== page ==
Car Reviews

All-new 2018 Toyota Camry: A best-selling sedan gets a welcome upgrade

Toyota didn’t hold back when it came time to introduce the all-new 2018 Toyota Camry.

2018 toyota camry review
The 2018 Toyota Camry gets a stylish makeover. Image provided by Toyota

The Toyota Camry has been the bestselling car in America for the last 15 years. That’s a long time at the top, so Toyota didn’t hold back when it came time to introduce the all-new 2018 Toyota Camry. It truly is all-new with an updated design inside and out, three new powertrains, and the latest in safety technologies standard across the Camry lineup.

It all starts with what Toyota calls “TNGA,” or Toyota New Global Architecture. The idea behind this design strategy is to continue the brand’s reputation for building quality vehicles while making them more fun and more appealing. The Camry was always a great car and did the job, but it wasn’t exactly exciting. Some might have called it boring, but the new Camry works hard to shatter that image.


Take a look at it and you immediately see how hard they worked to shed its reputation as a staid, unexciting sedan. There’s more sculpting to the sheet metal, especially on the hood, and the car is longer, lower, and wider. These are the hallmarks of a sports car, which is exactly the excitement Toyota is aiming for with the Camry.

The interior gets a beautiful upgrade with available leather seats and new colors including a brilliant Cockpit Red that’s anything but boring. Gauges are angled in the driver’s direction, and the center console is redesigned with higher quality materials and an eye toward creating a more open, welcoming space for all passengers.


Toyota worked on ergonomics, positioning the driver’s seat for optimum comfort and better road visibility. The rear seats are also redesigned to provide a nicer ride. The new seating is comfortable and supportive with minimal bolstering so larger occupants won’t feel squished up front. Though not plush, the Camry’s seats were well-suited to a full day of driving.

There’s a choice of three new powertrains starting with a 2.5-liter, four-cylinder with 203 horsepower and 184 pound-feet of torque. The sporty XSE trim gets an extra three horsepower and two pound-feet of torque from the same engine. It’s paired to a new eight-speed automatic transmission and gets an EPA estimated miles per gallon of 28/39 city/highway. The four-cylinder is available in all five trim levels — L, LE, SE, XSE, and XLE — and gets a slight boost in fuel economy to 29/41 in the base trim.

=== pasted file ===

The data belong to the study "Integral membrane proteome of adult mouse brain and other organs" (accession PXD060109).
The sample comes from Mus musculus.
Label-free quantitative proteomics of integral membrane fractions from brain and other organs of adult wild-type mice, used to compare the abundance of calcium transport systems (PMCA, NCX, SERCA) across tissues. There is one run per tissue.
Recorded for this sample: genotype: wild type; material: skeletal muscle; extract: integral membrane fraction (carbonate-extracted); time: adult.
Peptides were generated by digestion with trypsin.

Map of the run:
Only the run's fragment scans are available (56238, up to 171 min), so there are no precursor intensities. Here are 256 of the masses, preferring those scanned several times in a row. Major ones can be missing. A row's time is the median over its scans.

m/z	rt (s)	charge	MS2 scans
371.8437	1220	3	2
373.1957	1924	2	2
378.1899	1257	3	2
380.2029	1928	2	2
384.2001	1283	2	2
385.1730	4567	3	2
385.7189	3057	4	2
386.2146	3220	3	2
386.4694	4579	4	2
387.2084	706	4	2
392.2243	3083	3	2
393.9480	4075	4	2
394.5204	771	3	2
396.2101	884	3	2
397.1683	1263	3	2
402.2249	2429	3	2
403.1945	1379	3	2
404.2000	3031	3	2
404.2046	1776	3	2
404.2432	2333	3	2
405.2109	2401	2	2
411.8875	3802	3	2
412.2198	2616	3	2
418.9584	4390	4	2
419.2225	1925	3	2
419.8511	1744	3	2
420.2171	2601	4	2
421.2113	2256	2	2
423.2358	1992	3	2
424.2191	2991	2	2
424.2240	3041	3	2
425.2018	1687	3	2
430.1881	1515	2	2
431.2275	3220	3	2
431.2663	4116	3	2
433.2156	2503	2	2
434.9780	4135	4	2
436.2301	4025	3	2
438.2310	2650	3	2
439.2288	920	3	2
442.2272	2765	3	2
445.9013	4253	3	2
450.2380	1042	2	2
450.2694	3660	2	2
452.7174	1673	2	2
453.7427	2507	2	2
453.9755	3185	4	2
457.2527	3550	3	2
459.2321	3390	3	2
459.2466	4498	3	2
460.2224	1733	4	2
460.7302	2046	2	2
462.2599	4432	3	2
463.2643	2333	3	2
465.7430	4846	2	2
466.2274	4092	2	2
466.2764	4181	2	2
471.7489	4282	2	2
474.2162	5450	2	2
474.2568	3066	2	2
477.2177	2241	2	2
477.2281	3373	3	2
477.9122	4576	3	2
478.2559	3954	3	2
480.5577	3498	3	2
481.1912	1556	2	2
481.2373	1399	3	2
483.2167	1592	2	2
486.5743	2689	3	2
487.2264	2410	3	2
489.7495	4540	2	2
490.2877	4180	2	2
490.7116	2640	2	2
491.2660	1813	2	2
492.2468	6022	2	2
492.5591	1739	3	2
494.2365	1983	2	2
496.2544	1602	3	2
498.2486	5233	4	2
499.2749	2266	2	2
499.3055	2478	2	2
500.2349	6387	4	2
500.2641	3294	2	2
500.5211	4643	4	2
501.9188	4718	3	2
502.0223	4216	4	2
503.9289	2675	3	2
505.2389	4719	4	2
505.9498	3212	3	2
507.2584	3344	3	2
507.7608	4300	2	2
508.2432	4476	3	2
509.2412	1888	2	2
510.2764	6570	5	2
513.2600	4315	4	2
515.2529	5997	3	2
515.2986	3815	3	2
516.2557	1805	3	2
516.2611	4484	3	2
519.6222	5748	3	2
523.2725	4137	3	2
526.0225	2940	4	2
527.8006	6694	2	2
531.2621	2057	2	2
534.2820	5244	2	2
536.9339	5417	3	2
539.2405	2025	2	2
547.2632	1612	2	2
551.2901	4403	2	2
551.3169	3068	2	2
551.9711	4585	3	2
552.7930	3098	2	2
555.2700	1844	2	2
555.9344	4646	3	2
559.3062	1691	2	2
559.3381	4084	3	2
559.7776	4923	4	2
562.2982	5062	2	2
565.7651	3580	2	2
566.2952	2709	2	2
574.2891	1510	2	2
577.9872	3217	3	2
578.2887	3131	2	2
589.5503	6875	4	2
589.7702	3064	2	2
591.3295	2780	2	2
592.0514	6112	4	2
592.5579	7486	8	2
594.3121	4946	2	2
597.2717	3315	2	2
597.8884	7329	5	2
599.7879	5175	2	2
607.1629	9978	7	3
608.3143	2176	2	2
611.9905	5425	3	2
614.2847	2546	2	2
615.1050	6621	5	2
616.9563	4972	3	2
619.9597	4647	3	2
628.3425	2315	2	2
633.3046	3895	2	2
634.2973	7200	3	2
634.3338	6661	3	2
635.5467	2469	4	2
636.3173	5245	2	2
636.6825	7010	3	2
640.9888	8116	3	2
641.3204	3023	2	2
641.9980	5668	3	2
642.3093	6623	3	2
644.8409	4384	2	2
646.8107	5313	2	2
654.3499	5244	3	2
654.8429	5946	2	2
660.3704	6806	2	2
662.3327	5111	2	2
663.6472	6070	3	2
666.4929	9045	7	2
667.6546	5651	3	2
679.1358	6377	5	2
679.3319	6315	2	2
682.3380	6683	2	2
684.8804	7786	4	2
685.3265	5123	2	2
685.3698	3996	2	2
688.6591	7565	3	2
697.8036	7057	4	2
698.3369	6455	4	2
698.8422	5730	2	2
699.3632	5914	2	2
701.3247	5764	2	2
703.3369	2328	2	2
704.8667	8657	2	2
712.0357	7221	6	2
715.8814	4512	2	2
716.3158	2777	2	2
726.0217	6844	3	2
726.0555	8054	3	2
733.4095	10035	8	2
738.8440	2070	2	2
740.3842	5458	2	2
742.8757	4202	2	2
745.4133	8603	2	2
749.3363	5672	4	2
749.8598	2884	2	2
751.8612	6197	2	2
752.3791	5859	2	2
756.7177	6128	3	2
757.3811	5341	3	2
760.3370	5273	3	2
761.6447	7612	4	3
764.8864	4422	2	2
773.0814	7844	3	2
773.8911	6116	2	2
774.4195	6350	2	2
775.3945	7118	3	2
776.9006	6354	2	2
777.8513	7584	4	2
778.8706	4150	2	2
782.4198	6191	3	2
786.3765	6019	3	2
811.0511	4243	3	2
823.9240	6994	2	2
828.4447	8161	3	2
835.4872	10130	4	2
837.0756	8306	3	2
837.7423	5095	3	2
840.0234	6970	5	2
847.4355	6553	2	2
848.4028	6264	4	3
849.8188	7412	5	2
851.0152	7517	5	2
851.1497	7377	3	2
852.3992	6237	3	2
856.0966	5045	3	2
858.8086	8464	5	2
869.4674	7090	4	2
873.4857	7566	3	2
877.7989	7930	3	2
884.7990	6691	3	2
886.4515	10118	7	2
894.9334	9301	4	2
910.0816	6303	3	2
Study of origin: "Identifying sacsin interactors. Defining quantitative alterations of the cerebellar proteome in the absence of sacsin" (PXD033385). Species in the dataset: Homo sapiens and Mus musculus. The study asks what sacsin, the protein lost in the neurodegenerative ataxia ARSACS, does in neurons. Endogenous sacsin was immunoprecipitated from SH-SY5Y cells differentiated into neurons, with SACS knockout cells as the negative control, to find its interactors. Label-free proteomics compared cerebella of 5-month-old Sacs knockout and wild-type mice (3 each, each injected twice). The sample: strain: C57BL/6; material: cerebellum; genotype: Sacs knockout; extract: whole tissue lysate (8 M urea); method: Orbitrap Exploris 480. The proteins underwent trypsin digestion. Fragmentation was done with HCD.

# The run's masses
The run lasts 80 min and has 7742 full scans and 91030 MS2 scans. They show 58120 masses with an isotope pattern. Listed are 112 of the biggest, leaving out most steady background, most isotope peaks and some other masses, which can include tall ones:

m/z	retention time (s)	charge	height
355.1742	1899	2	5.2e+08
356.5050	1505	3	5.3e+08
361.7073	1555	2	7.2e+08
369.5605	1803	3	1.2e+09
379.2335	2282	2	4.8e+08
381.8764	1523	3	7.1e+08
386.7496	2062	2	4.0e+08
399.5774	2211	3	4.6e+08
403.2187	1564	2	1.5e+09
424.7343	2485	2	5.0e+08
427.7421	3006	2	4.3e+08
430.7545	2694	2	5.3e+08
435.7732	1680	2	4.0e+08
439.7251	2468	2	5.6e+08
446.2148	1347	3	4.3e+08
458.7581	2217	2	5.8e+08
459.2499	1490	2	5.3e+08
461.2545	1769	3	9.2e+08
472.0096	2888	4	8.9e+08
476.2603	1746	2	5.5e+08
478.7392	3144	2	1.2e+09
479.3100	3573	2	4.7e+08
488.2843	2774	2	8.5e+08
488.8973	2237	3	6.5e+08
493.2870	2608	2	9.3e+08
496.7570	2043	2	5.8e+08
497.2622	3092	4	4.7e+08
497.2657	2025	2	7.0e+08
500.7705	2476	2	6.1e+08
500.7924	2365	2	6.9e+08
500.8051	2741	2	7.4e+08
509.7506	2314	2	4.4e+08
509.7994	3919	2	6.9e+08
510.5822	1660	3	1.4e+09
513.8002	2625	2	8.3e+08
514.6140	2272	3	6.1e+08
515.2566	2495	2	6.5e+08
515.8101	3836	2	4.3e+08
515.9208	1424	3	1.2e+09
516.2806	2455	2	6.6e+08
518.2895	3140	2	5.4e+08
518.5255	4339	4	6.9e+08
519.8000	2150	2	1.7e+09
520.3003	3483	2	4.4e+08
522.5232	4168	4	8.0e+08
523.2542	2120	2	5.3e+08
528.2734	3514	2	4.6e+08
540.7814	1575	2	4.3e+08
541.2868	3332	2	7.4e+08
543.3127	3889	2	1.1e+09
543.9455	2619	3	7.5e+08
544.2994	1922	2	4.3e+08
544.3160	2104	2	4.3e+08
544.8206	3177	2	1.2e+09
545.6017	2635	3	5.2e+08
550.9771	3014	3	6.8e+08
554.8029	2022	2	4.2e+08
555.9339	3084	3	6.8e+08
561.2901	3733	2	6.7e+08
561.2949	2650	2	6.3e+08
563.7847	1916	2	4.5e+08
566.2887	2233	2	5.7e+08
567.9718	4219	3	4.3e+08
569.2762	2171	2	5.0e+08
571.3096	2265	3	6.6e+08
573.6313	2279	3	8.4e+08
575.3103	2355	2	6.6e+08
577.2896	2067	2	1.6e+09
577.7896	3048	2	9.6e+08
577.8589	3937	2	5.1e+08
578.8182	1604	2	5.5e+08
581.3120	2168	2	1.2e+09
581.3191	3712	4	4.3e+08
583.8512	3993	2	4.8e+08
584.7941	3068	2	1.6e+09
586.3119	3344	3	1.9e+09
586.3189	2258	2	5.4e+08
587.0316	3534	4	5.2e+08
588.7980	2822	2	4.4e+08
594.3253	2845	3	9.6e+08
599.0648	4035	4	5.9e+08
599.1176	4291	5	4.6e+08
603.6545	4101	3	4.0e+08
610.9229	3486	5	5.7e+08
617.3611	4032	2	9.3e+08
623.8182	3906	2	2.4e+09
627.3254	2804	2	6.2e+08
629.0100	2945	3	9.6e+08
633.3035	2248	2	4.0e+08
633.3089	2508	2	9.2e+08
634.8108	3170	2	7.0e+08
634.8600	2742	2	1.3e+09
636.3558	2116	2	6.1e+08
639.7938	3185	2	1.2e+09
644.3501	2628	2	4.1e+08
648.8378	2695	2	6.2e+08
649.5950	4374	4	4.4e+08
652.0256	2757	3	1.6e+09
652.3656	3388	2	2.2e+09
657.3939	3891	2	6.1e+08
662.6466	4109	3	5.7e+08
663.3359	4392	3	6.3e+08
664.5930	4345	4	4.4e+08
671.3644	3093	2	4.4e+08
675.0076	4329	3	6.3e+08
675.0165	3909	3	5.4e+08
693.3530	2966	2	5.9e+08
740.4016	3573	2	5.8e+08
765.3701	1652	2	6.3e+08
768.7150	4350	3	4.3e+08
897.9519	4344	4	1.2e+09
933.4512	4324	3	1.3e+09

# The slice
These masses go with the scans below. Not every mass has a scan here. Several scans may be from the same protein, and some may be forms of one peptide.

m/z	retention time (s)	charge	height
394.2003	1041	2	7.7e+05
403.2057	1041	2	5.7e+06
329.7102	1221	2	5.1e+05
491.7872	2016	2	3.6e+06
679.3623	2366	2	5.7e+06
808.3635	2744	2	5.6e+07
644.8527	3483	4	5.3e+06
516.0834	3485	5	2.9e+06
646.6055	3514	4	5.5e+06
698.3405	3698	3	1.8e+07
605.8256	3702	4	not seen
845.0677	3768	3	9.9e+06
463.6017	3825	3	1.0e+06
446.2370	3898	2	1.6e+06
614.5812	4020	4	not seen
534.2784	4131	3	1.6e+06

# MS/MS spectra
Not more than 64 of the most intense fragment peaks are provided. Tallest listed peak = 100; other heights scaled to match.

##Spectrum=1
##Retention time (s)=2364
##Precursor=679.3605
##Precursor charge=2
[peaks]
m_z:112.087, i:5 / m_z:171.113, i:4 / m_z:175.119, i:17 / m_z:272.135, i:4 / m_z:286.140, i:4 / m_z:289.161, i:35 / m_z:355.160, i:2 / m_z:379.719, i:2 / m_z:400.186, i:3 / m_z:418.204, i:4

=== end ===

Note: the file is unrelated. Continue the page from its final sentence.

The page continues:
It had plenty of power and easily accelerated up to highway speeds. It was equally responsive when pressed for passing in heavy traffic, making it fun to drive. Yes, it’s the good, ol’ reliable Camry, but the handling and ride are much better than the last generation.

A wrong turn that was a wonderful mistake took us up the side of a mountain, and the switchbacks were no challenge at all. It’s still a sedan, not a sports sedan, but Toyota delivers on the promise of a Camry that’s finally fun. The ride is complemented by a quiet cabin with minimal road and wind noise.


Cockpit red is a vibrant new interior color choice.

Move up to the 3.5-liter V6, and you have 301 horsepower and 267 pound-feet of torque paired to the same eight-speed automatic transmission. It’s available only on the XSE and XLE models and provides its extra horsepower at the price of fuel economy. EPA estimates are 22/33 for the XLE and 22/32 for the XSE. You get the same great driving characteristics as with the smaller engine, but with an even better response to a heavy foot on the gas pedal.

Hybrid fans have a Camry, too. It features a 2.5-liter, four-cylinder engine with 176 horsepower and 163 pound-feet of torque paired with an 88-kilowatt electric motor with a continuously variable transmission. If you’re considering the hybrid, then you’re limited to three trim choices. The SE and XLE have an EPA-estimated 44/47 city/highway while the LE is the superstar with 51/53.


The hybrid doesn’t have quite the handling of its gas-powered cousins. The ride is heavier, and it doesn’t slink through corners with quite the same vibrancy, but that’s not to say it’s no fun. It’s different and not quite as sporty, but still a noticeable improvement over the last generation hybrid.

The 2018 Camry has Toyota’s latest Entune 3.0 infotainment system along with App Suite Connect and navigation as standard features. There’s a seven-inch touchscreen along with a six-speaker stereo system, but audiophiles will want the upgraded version. This adds a JBL audio system with nine speakers and offers a noticeable sound improvement over the base system. Siri Eyes Free, USB port, Bluetooth wireless connectivity, and an auxiliary audio jack are also standard on every Camry.


Along with new powertrains and a new look, the Camry also boasts the latest in safety technologies standard across the vehicle lineup. This includes Toyota Safety Sense with pre-collision and pedestrian detection, lane departure alert with steering assist, automatic high beams, and dynamic radar cruise control. Often these features are either unavailable or pricey add-ons for lower trims. Toyota deserves kudos for putting them on every Camry, no matter the trim level.

The base Toyota Camry L has a starting price of $23,495 with the top XSE V6 coming in at $34,950. Hybrid models run $27,800 up to $32,250. Competitive pricing is a large part of what makes the Camry such a big seller for Toyota. With its updated styling, improved drive, and exceptional standard safety features, the Camry continues to be a leader in its segment.


Nicole Wakelin is a contributor to and; she can be reached on Twitter @NicoleWakelin.